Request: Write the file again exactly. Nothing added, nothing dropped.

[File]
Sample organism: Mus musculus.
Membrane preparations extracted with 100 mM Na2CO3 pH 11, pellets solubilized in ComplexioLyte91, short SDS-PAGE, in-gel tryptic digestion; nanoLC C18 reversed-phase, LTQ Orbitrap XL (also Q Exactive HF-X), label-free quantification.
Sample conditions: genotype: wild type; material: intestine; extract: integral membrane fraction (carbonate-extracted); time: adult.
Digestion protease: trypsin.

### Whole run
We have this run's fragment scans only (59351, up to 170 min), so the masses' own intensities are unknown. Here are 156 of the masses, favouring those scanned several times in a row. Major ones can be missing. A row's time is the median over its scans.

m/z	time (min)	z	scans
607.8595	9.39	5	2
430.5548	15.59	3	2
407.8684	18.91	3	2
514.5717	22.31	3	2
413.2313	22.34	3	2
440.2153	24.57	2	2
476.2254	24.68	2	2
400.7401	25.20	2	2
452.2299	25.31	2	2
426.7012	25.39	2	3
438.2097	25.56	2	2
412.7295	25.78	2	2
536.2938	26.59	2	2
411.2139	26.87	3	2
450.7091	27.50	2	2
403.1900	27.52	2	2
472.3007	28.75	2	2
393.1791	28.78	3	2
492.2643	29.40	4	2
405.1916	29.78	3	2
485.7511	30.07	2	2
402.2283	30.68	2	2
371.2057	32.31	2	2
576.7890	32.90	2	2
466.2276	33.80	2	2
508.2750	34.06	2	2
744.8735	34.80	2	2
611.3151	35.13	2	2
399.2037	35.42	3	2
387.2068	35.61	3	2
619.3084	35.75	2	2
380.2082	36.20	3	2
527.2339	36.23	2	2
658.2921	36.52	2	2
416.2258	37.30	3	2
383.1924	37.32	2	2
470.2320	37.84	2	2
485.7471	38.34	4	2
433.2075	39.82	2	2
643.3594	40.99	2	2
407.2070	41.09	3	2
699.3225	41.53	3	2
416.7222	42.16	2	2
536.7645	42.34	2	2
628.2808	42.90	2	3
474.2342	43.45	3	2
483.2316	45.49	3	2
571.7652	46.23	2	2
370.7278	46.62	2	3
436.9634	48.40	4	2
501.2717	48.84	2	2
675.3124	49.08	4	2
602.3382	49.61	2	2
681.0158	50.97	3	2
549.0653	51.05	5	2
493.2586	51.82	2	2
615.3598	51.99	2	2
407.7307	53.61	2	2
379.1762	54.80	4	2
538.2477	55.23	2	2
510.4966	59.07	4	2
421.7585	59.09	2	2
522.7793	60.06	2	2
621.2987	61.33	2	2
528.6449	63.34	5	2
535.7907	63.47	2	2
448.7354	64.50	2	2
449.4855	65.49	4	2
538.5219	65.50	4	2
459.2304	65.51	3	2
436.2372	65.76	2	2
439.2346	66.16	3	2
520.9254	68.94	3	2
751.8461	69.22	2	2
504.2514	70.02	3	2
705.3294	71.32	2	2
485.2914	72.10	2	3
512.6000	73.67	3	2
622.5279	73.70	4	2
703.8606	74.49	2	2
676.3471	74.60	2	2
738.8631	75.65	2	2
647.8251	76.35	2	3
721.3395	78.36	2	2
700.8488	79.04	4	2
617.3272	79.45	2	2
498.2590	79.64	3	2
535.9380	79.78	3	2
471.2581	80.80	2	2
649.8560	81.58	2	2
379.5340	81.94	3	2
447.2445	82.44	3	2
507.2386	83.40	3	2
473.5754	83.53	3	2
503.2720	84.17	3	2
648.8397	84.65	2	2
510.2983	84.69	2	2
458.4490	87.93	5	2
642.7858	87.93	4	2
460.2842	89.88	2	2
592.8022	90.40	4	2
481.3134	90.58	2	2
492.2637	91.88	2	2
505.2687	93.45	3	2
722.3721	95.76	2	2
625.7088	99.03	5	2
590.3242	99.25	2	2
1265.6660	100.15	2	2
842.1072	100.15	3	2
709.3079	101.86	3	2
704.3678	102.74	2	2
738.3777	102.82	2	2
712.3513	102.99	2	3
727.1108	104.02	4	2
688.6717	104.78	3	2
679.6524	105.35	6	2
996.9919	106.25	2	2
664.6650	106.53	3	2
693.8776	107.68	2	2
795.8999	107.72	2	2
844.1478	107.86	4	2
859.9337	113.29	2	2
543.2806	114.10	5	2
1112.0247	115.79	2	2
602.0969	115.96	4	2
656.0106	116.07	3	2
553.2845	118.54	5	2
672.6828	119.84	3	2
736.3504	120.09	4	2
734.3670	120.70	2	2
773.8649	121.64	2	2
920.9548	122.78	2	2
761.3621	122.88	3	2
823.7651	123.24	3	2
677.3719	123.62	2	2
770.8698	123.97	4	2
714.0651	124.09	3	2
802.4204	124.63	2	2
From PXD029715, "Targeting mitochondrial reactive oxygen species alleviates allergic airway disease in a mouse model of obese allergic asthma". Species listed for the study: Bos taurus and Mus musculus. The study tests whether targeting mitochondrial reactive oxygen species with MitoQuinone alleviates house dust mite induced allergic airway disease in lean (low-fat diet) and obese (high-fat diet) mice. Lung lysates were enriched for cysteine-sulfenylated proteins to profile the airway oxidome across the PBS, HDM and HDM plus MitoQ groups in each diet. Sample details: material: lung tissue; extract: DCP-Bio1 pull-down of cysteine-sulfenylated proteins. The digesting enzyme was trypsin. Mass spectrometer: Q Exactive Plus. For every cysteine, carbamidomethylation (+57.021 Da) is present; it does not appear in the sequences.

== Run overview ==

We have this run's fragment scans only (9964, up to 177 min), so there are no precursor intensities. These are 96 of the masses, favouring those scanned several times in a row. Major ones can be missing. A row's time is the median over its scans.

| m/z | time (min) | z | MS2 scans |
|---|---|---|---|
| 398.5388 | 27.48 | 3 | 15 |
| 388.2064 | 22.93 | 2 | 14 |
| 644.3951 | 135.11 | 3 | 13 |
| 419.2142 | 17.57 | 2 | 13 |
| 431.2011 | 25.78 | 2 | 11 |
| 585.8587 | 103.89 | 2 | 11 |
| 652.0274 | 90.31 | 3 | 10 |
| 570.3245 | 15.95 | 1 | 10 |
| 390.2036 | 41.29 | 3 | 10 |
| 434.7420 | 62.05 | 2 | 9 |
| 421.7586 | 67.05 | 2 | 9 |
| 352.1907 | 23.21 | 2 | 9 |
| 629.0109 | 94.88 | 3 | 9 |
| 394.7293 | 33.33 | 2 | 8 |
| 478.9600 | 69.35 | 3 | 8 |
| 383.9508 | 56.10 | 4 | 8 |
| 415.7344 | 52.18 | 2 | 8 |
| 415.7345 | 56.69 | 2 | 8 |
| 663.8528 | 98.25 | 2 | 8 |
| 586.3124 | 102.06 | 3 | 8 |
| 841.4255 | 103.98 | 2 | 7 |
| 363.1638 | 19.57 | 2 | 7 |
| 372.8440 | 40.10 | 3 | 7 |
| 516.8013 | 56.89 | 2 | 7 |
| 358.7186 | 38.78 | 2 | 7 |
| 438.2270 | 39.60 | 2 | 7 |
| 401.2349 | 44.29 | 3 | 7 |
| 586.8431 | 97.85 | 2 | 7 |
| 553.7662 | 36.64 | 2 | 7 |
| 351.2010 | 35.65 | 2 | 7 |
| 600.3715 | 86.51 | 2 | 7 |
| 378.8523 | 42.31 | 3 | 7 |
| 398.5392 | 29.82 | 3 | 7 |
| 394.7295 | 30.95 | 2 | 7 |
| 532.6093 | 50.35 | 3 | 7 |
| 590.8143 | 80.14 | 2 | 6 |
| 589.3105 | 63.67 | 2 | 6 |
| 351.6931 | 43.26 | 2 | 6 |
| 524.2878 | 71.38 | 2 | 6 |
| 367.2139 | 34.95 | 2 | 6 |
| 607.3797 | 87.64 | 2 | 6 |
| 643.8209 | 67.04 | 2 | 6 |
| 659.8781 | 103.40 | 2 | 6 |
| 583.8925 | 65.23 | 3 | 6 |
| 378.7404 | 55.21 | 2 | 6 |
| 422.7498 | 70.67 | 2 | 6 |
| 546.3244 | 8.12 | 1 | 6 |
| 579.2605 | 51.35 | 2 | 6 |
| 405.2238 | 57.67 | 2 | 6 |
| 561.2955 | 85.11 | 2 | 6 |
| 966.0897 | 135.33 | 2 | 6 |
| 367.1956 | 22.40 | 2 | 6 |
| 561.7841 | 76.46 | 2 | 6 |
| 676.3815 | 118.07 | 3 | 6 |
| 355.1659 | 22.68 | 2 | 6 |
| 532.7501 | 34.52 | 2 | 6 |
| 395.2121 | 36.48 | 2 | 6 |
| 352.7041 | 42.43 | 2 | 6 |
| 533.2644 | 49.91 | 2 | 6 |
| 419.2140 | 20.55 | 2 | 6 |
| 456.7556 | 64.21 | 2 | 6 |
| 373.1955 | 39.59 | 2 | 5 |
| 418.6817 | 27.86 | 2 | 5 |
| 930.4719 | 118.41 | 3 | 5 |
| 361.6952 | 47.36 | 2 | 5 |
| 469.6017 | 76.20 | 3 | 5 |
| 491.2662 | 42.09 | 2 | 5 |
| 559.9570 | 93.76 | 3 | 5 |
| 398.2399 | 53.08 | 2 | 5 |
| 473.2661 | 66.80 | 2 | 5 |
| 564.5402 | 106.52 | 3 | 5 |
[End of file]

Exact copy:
Sample organism: Mus musculus.
Membrane preparations extracted with 100 mM Na2CO3 pH 11, pellets solubilized in ComplexioLyte91, short SDS-PAGE, in-gel tryptic digestion; nanoLC C18 reversed-phase, LTQ Orbitrap XL (also Q Exactive HF-X), label-free quantification.
Sample conditions: genotype: wild type; material: intestine; extract: integral membrane fraction (carbonate-extracted); time: adult.
Digestion protease: trypsin.

### Whole run
We have this run's fragment scans only (59351, up to 170 min), so the masses' own intensities are unknown. Here are 156 of the masses, favouring those scanned several times in a row. Major ones can be missing. A row's time is the median over its scans.

m/z	time (min)	z	scans
607.8595	9.39	5	2
430.5548	15.59	3	2
407.8684	18.91	3	2
514.5717	22.31	3	2
413.2313	22.34	3	2
440.2153	24.57	2	2
476.2254	24.68	2	2
400.7401	25.20	2	2
452.2299	25.31	2	2
426.7012	25.39	2	3
438.2097	25.56	2	2
412.7295	25.78	2	2
536.2938	26.59	2	2
411.2139	26.87	3	2
450.7091	27.50	2	2
403.1900	27.52	2	2
472.3007	28.75	2	2
393.1791	28.78	3	2
492.2643	29.40	4	2
405.1916	29.78	3	2
485.7511	30.07	2	2
402.2283	30.68	2	2
371.2057	32.31	2	2
576.7890	32.90	2	2
466.2276	33.80	2	2
508.2750	34.06	2	2
744.8735	34.80	2	2
611.3151	35.13	2	2
399.2037	35.42	3	2
387.2068	35.61	3	2
619.3084	35.75	2	2
380.2082	36.20	3	2
527.2339	36.23	2	2
658.2921	36.52	2	2
416.2258	37.30	3	2
383.1924	37.32	2	2
470.2320	37.84	2	2
485.7471	38.34	4	2
433.2075	39.82	2	2
643.3594	40.99	2	2
407.2070	41.09	3	2
699.3225	41.53	3	2
416.7222	42.16	2	2
536.7645	42.34	2	2
628.2808	42.90	2	3
474.2342	43.45	3	2
483.2316	45.49	3	2
571.7652	46.23	2	2
370.7278	46.62	2	3
436.9634	48.40	4	2
501.2717	48.84	2	2
675.3124	49.08	4	2
602.3382	49.61	2	2
681.0158	50.97	3	2
549.0653	51.05	5	2
493.2586	51.82	2	2
615.3598	51.99	2	2
407.7307	53.61	2	2
379.1762	54.80	4	2
538.2477	55.23	2	2
510.4966	59.07	4	2
421.7585	59.09	2	2
522.7793	60.06	2	2
621.2987	61.33	2	2
528.6449	63.34	5	2
535.7907	63.47	2	2
448.7354	64.50	2	2
449.4855	65.49	4	2
538.5219	65.50	4	2
459.2304	65.51	3	2
436.2372	65.76	2	2
439.2346	66.16	3	2
520.9254	68.94	3	2
751.8461	69.22	2	2
504.2514	70.02	3	2
705.3294	71.32	2	2
485.2914	72.10	2	3
512.6000	73.67	3	2
622.5279	73.70	4	2
703.8606	74.49	2	2
676.3471	74.60	2	2
738.8631	75.65	2	2
647.8251	76.35	2	3
721.3395	78.36	2	2
700.8488	79.04	4	2
617.3272	79.45	2	2
498.2590	79.64	3	2
535.9380	79.78	3	2
471.2581	80.80	2	2
649.8560	81.58	2	2
379.5340	81.94	3	2
447.2445	82.44	3	2
507.2386	83.40	3	2
473.5754	83.53	3	2
503.2720	84.17	3	2
648.8397	84.65	2	2
510.2983	84.69	2	2
458.4490	87.93	5	2
642.7858	87.93	4	2
460.2842	89.88	2	2
592.8022	90.40	4	2
481.3134	90.58	2	2
492.2637	91.88	2	2
505.2687	93.45	3	2
722.3721	95.76	2	2
625.7088	99.03	5	2
590.3242	99.25	2	2
1265.6660	100.15	2	2
842.1072	100.15	3	2
709.3079	101.86	3	2
704.3678	102.74	2	2
738.3777	102.82	2	2
712.3513	102.99	2	3
727.1108	104.02	4	2
688.6717	104.78	3	2
679.6524	105.35	6	2
996.9919	106.25	2	2
664.6650	106.53	3	2
693.8776	107.68	2	2
795.8999	107.72	2	2
844.1478	107.86	4	2
859.9337	113.29	2	2
543.2806	114.10	5	2
1112.0247	115.79	2	2
602.0969	115.96	4	2
656.0106	116.07	3	2
553.2845	118.54	5	2
672.6828	119.84	3	2
736.3504	120.09	4	2
734.3670	120.70	2	2
773.8649	121.64	2	2
920.9548	122.78	2	2
761.3621	122.88	3	2
823.7651	123.24	3	2
677.3719	123.62	2	2
770.8698	123.97	4	2
714.0651	124.09	3	2
802.4204	124.63	2	2
From PXD029715, "Targeting mitochondrial reactive oxygen species alleviates allergic airway disease in a mouse model of obese allergic asthma". Species listed for the study: Bos taurus and Mus musculus. The study tests whether targeting mitochondrial reactive oxygen species with MitoQuinone alleviates house dust mite induced allergic airway disease in lean (low-fat diet) and obese (high-fat diet) mice. Lung lysates were enriched for cysteine-sulfenylated proteins to profile the airway oxidome across the PBS, HDM and HDM plus MitoQ groups in each diet. Sample details: material: lung tissue; extract: DCP-Bio1 pull-down of cysteine-sulfenylated proteins. The digesting enzyme was trypsin. Mass spectrometer: Q Exactive Plus. For every cysteine, carbamidomethylation (+57.021 Da) is present; it does not appear in the sequences.

== Run overview ==

We have this run's fragment scans only (9964, up to 177 min), so there are no precursor intensities. These are 96 of the masses, favouring those scanned several times in a row. Major ones can be missing. A row's time is the median over its scans.

| m/z | time (min) | z | MS2 scans |
|---|---|---|---|
| 398.5388 | 27.48 | 3 | 15 |
| 388.2064 | 22.93 | 2 | 14 |
| 644.3951 | 135.11 | 3 | 13 |
| 419.2142 | 17.57 | 2 | 13 |
| 431.2011 | 25.78 | 2 | 11 |
| 585.8587 | 103.89 | 2 | 11 |
| 652.0274 | 90.31 | 3 | 10 |
| 570.3245 | 15.95 | 1 | 10 |
| 390.2036 | 41.29 | 3 | 10 |
| 434.7420 | 62.05 | 2 | 9 |
| 421.7586 | 67.05 | 2 | 9 |
| 352.1907 | 23.21 | 2 | 9 |
| 629.0109 | 94.88 | 3 | 9 |
| 394.7293 | 33.33 | 2 | 8 |
| 478.9600 | 69.35 | 3 | 8 |
| 383.9508 | 56.10 | 4 | 8 |
| 415.7344 | 52.18 | 2 | 8 |
| 415.7345 | 56.69 | 2 | 8 |
| 663.8528 | 98.25 | 2 | 8 |
| 586.3124 | 102.06 | 3 | 8 |
| 841.4255 | 103.98 | 2 | 7 |
| 363.1638 | 19.57 | 2 | 7 |
| 372.8440 | 40.10 | 3 | 7 |
| 516.8013 | 56.89 | 2 | 7 |
| 358.7186 | 38.78 | 2 | 7 |
| 438.2270 | 39.60 | 2 | 7 |
| 401.2349 | 44.29 | 3 | 7 |
| 586.8431 | 97.85 | 2 | 7 |
| 553.7662 | 36.64 | 2 | 7 |
| 351.2010 | 35.65 | 2 | 7 |
| 600.3715 | 86.51 | 2 | 7 |
| 378.8523 | 42.31 | 3 | 7 |
| 398.5392 | 29.82 | 3 | 7 |
| 394.7295 | 30.95 | 2 | 7 |
| 532.6093 | 50.35 | 3 | 7 |
| 590.8143 | 80.14 | 2 | 6 |
| 589.3105 | 63.67 | 2 | 6 |
| 351.6931 | 43.26 | 2 | 6 |
| 524.2878 | 71.38 | 2 | 6 |
| 367.2139 | 34.95 | 2 | 6 |
| 607.3797 | 87.64 | 2 | 6 |
| 643.8209 | 67.04 | 2 | 6 |
| 659.8781 | 103.40 | 2 | 6 |
| 583.8925 | 65.23 | 3 | 6 |
| 378.7404 | 55.21 | 2 | 6 |
| 422.7498 | 70.67 | 2 | 6 |
| 546.3244 | 8.12 | 1 | 6 |
| 579.2605 | 51.35 | 2 | 6 |
| 405.2238 | 57.67 | 2 | 6 |
| 561.2955 | 85.11 | 2 | 6 |
| 966.0897 | 135.33 | 2 | 6 |
| 367.1956 | 22.40 | 2 | 6 |
| 561.7841 | 76.46 | 2 | 6 |
| 676.3815 | 118.07 | 3 | 6 |
| 355.1659 | 22.68 | 2 | 6 |
| 532.7501 | 34.52 | 2 | 6 |
| 395.2121 | 36.48 | 2 | 6 |
| 352.7041 | 42.43 | 2 | 6 |
| 533.2644 | 49.91 | 2 | 6 |
| 419.2140 | 20.55 | 2 | 6 |
| 456.7556 | 64.21 | 2 | 6 |
| 373.1955 | 39.59 | 2 | 5 |
| 418.6817 | 27.86 | 2 | 5 |
| 930.4719 | 118.41 | 3 | 5 |
| 361.6952 | 47.36 | 2 | 5 |
| 469.6017 | 76.20 | 3 | 5 |
| 491.2662 | 42.09 | 2 | 5 |
| 559.9570 | 93.76 | 3 | 5 |
| 398.2399 | 53.08 | 2 | 5 |
| 473.2661 | 66.80 | 2 | 5 |
| 564.5402 | 106.52 | 3 | 5 |